Assessment Of The Calcium, Phosphorus, And Oxalate Components Of Kikuyu Grass Pasture Based Diets In Hawaii And Their Relationship To Calcium, Phosphorus, And Oxalate Intake And Excretion By Horses.

Gusman, Veronica M.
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Skeletal abnormalities or mineral deficiencies in horses occur more often from a lack of or imbalance of calcium (Ca) and phosphorus (P) or the ingestion of high oxalate grasses (>0.5% of dry matter (DM)). Kikuyu grass (KIK), known for its high oxalate content, is the major pasture grazed by horses in Hawaii. This research was conducted to survey common Kikuyu pasture based horse diets (20 horses of various breeds and ages at four sites each on both Maui and Hawaii) and determines levels of Ca, P, and oxalate intake and excretion. Samples of KIK, dietary supplements, and soils were collected during the four seasons. Soil pH generally ranged from slightly acid (>6.0) to neutral (7.0). Soil extractable Ca levels ranged from 1792 to 10350 mg kg-1. There were no significant differences in seasons or islands for any of the extracted cations, however significant season*island effects were found for Ca (p=0.05). Calcium and P levels in kikuyu grass ranged from 0.25-1.05% (µ=0.41, SD=0.18) and 0.18%-0.36% ( µ=0.29, SD=0.28), respectively. Calcium: P ratios ranged from 1.1 to 1.9 and was in the range of NRC requirements of>1: 1 and <6: 1 for both islands and seasons. The Ca and P levels of both KIK and feces did not differ (p>.05) with season or location. Oven dried and freeze dried water soluble oxalate levels ranged from 0.07-0.84% ( µ=0.33, SD=0.19) and 0.04-.54% ( µ=0.4, SD=O.13) respectively. Oven dried and freeze dried insoluble oxalate levels ranged from 0.04-2.06% ( µ=0.39, SD=0.38) and 0.02-0.77% ( µ=.54, SD=0.53) respectively. Total oxalate and soluble oxalate levels did not differ significantly by island, season, or season on each island. However insoluble oxalate levels (p = 0.04), and IV total to soluble oxalate ratios (p=0.03) differed among seasons on each island. Calculated NRC requirements for horses are as follows 9.38% crude protein, 0.29% Ca, 0.20% P, 0.11% Mg, and 0.36% K. Alfalfa cubes, alfalfa hay, timothy hay, and guinea grass supplements showed higher levels of Ca (0.32%-1.78%) and lower «0.5% total oxalate) concentrations of oxalates (0.11-0.52% total oxalate, 0.02-0.24 % soluble oxalate, and 0.09-0.47% insoluble oxalate) than the kikuyu grass pasture. A negative trend (p= 0.09) was seen between diet Ca and diet insoluble oxalate concentrations. Mean K1K Ca and P were 0.43 and 0.29%, and mean fecal Ca and P were 0.79 and 0.48% of DM. No differences (p>0.05) were found for season or location. Overall K1K mean values were 0.79% TO, 0.26% SO, and 0.53% insoluble oxalate (IO). Trends were found between K1K Ca and Mg with insoluble oxalate components. Fecal 10 was negatively correlated with diet Ca (r=-.30), and positively correlated with fecal Ca: TO (r=0.31). Oxalate impact on Ca and P balance in horses varies with season, location, and type/level of supplementation. Supplementation influence tends to increase Ca and P and can alter the diet consumed by horses; however it is also important to remember that the oxalate concentrations can still playa factor in binding of minerals in the diet.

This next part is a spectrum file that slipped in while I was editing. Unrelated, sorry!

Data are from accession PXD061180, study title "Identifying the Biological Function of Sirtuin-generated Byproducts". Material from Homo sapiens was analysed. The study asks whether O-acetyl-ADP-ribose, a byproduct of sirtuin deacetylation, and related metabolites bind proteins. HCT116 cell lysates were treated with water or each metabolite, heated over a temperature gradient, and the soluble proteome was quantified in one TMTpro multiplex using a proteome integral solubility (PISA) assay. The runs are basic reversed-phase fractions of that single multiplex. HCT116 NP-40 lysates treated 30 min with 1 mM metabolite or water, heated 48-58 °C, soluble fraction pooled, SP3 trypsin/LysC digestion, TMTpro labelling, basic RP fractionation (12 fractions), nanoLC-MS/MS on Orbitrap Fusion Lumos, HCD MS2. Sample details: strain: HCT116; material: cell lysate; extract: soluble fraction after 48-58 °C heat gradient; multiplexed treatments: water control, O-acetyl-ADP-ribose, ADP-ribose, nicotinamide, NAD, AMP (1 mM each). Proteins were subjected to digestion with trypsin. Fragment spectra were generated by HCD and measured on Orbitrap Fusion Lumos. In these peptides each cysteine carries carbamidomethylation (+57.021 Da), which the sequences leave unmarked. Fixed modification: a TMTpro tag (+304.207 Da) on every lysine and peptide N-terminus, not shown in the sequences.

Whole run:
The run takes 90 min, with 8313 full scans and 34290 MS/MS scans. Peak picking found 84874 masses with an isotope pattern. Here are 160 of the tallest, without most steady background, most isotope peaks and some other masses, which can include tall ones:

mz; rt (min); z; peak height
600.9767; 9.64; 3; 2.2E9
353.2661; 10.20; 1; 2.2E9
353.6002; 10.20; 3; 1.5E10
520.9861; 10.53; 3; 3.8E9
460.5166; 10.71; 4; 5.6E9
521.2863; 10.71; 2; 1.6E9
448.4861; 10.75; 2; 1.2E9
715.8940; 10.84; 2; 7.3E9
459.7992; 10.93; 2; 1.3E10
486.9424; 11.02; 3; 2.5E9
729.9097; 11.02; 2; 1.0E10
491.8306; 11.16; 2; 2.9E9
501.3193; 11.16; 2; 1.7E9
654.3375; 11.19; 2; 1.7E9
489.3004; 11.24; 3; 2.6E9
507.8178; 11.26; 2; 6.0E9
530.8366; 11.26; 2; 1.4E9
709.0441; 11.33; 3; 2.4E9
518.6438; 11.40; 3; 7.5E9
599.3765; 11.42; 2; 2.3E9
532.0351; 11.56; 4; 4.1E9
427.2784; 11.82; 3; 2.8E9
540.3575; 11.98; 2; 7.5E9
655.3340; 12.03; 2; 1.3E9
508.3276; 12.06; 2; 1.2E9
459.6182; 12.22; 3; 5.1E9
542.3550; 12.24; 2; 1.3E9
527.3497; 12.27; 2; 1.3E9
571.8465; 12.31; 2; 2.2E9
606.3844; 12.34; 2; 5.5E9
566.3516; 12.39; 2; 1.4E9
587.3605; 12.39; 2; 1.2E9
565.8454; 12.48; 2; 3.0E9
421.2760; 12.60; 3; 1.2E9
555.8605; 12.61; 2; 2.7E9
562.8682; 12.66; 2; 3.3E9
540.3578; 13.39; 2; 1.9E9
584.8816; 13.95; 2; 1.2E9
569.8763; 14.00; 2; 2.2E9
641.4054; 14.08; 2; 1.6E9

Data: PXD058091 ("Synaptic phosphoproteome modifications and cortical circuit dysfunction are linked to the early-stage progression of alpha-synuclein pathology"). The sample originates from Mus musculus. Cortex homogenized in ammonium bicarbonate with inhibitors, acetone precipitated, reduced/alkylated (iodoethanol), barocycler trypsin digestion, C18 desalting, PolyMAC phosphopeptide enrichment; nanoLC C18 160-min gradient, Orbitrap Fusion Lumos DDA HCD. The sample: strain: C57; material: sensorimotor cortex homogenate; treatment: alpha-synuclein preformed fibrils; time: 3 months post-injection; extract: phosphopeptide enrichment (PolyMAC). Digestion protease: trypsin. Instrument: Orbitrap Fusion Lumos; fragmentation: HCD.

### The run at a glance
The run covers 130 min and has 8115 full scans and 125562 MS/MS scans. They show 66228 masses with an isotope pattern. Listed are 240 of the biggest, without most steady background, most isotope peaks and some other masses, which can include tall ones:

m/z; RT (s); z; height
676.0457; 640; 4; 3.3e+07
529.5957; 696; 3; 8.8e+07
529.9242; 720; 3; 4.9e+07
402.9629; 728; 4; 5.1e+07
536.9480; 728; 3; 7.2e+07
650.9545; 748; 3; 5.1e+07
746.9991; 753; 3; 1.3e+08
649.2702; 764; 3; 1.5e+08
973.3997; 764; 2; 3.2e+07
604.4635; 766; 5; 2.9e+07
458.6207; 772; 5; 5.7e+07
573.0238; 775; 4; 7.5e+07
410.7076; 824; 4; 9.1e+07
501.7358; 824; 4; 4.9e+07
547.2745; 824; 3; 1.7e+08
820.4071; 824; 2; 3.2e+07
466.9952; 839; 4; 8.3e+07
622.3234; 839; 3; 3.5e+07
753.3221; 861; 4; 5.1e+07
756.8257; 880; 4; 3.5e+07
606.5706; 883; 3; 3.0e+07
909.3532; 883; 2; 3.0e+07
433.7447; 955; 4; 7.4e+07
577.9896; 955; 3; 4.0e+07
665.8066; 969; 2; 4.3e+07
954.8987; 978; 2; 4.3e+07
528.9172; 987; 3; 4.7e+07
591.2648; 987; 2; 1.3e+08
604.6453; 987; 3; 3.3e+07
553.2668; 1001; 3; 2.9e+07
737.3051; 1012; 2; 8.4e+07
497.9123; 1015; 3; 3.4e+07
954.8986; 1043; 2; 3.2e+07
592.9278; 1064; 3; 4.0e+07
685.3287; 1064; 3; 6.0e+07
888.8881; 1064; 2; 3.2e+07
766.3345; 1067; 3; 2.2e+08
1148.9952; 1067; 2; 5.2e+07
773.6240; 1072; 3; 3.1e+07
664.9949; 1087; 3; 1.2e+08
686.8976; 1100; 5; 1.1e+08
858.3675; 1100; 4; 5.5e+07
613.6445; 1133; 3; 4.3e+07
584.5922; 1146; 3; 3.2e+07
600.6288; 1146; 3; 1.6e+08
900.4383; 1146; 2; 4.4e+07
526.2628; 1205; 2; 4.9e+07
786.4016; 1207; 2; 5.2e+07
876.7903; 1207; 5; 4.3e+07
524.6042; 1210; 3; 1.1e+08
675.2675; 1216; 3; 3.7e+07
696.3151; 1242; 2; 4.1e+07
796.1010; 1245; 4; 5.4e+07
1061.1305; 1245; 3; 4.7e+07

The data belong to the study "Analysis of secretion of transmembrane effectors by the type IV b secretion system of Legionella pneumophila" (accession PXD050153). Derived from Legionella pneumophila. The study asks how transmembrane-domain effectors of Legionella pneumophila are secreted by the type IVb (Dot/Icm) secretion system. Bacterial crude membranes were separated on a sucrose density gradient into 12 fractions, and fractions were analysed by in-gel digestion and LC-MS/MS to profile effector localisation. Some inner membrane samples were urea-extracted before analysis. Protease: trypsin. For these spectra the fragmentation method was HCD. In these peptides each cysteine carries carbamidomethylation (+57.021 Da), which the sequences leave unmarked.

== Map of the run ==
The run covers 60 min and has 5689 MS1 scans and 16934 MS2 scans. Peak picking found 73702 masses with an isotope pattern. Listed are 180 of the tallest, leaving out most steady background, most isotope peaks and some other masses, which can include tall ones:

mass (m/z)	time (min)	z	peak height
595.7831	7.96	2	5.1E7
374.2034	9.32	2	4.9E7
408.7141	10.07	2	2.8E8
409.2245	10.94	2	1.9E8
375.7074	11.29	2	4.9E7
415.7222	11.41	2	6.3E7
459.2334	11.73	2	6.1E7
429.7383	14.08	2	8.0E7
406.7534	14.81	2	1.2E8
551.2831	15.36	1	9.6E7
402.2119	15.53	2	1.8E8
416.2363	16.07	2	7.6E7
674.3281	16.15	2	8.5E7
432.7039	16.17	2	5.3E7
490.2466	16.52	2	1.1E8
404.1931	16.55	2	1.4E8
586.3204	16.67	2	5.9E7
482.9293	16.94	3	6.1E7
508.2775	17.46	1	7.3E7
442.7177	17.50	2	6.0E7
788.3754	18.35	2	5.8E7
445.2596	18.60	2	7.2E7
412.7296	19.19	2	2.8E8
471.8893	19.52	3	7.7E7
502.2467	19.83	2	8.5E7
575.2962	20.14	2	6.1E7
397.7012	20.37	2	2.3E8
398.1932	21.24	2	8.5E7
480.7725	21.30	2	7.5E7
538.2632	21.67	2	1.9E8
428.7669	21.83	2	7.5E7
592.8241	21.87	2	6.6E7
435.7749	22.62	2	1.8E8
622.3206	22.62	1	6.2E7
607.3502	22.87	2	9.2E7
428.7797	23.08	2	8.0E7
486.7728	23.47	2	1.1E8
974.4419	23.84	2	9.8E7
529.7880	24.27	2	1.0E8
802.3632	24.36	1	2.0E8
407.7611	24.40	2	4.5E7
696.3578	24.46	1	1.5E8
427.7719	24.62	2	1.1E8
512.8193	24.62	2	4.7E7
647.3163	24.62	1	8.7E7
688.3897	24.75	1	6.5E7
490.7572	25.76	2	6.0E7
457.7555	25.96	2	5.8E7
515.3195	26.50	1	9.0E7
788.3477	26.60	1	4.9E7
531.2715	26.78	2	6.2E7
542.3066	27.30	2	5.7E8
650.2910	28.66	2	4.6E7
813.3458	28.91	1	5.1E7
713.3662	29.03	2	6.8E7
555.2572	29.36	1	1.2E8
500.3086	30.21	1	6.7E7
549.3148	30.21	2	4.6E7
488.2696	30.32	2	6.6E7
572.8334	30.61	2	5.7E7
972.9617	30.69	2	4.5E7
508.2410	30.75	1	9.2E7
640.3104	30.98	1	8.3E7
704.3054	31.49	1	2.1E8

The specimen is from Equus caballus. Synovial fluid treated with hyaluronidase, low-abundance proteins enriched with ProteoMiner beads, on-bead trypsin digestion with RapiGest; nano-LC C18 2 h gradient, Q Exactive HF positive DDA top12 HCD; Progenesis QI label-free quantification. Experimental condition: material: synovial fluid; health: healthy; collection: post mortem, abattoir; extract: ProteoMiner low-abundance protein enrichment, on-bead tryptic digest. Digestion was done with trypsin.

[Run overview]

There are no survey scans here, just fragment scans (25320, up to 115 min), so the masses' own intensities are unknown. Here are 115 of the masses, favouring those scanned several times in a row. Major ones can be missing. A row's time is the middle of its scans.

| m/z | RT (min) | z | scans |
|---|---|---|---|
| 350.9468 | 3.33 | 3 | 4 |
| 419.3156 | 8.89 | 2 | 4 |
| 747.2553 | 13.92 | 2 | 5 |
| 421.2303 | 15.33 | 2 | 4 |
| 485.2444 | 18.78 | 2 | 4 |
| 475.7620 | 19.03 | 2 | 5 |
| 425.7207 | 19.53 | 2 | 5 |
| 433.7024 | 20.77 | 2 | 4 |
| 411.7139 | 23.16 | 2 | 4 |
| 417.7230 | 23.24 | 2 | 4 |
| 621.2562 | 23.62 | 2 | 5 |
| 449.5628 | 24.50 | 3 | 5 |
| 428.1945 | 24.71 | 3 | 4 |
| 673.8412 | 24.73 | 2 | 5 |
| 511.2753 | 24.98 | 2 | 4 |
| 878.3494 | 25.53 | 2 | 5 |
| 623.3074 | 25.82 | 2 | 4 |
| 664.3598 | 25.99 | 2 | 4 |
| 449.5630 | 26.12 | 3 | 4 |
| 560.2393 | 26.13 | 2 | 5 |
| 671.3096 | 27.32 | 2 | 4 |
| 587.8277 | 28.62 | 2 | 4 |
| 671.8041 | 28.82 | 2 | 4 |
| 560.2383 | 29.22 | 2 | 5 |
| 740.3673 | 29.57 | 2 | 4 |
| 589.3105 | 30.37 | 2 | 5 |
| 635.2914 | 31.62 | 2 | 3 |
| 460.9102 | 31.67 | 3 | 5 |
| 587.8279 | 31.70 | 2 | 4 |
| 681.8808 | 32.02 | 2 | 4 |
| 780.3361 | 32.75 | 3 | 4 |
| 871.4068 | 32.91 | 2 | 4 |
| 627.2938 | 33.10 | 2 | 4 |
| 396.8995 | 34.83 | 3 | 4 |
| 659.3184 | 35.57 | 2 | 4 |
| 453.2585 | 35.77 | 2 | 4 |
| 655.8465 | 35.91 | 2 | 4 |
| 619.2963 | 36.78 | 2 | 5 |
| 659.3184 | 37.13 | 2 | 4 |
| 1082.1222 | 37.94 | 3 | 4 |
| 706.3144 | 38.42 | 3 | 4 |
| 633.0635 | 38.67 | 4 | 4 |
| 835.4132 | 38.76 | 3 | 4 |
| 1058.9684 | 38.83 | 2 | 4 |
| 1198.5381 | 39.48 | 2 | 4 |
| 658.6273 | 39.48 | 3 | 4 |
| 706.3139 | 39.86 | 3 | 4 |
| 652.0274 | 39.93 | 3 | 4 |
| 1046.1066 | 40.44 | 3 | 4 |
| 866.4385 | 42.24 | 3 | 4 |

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Theses for the degree of Master of Science (University of Hawaii at Manoa). Animal Sciences ; no. 3855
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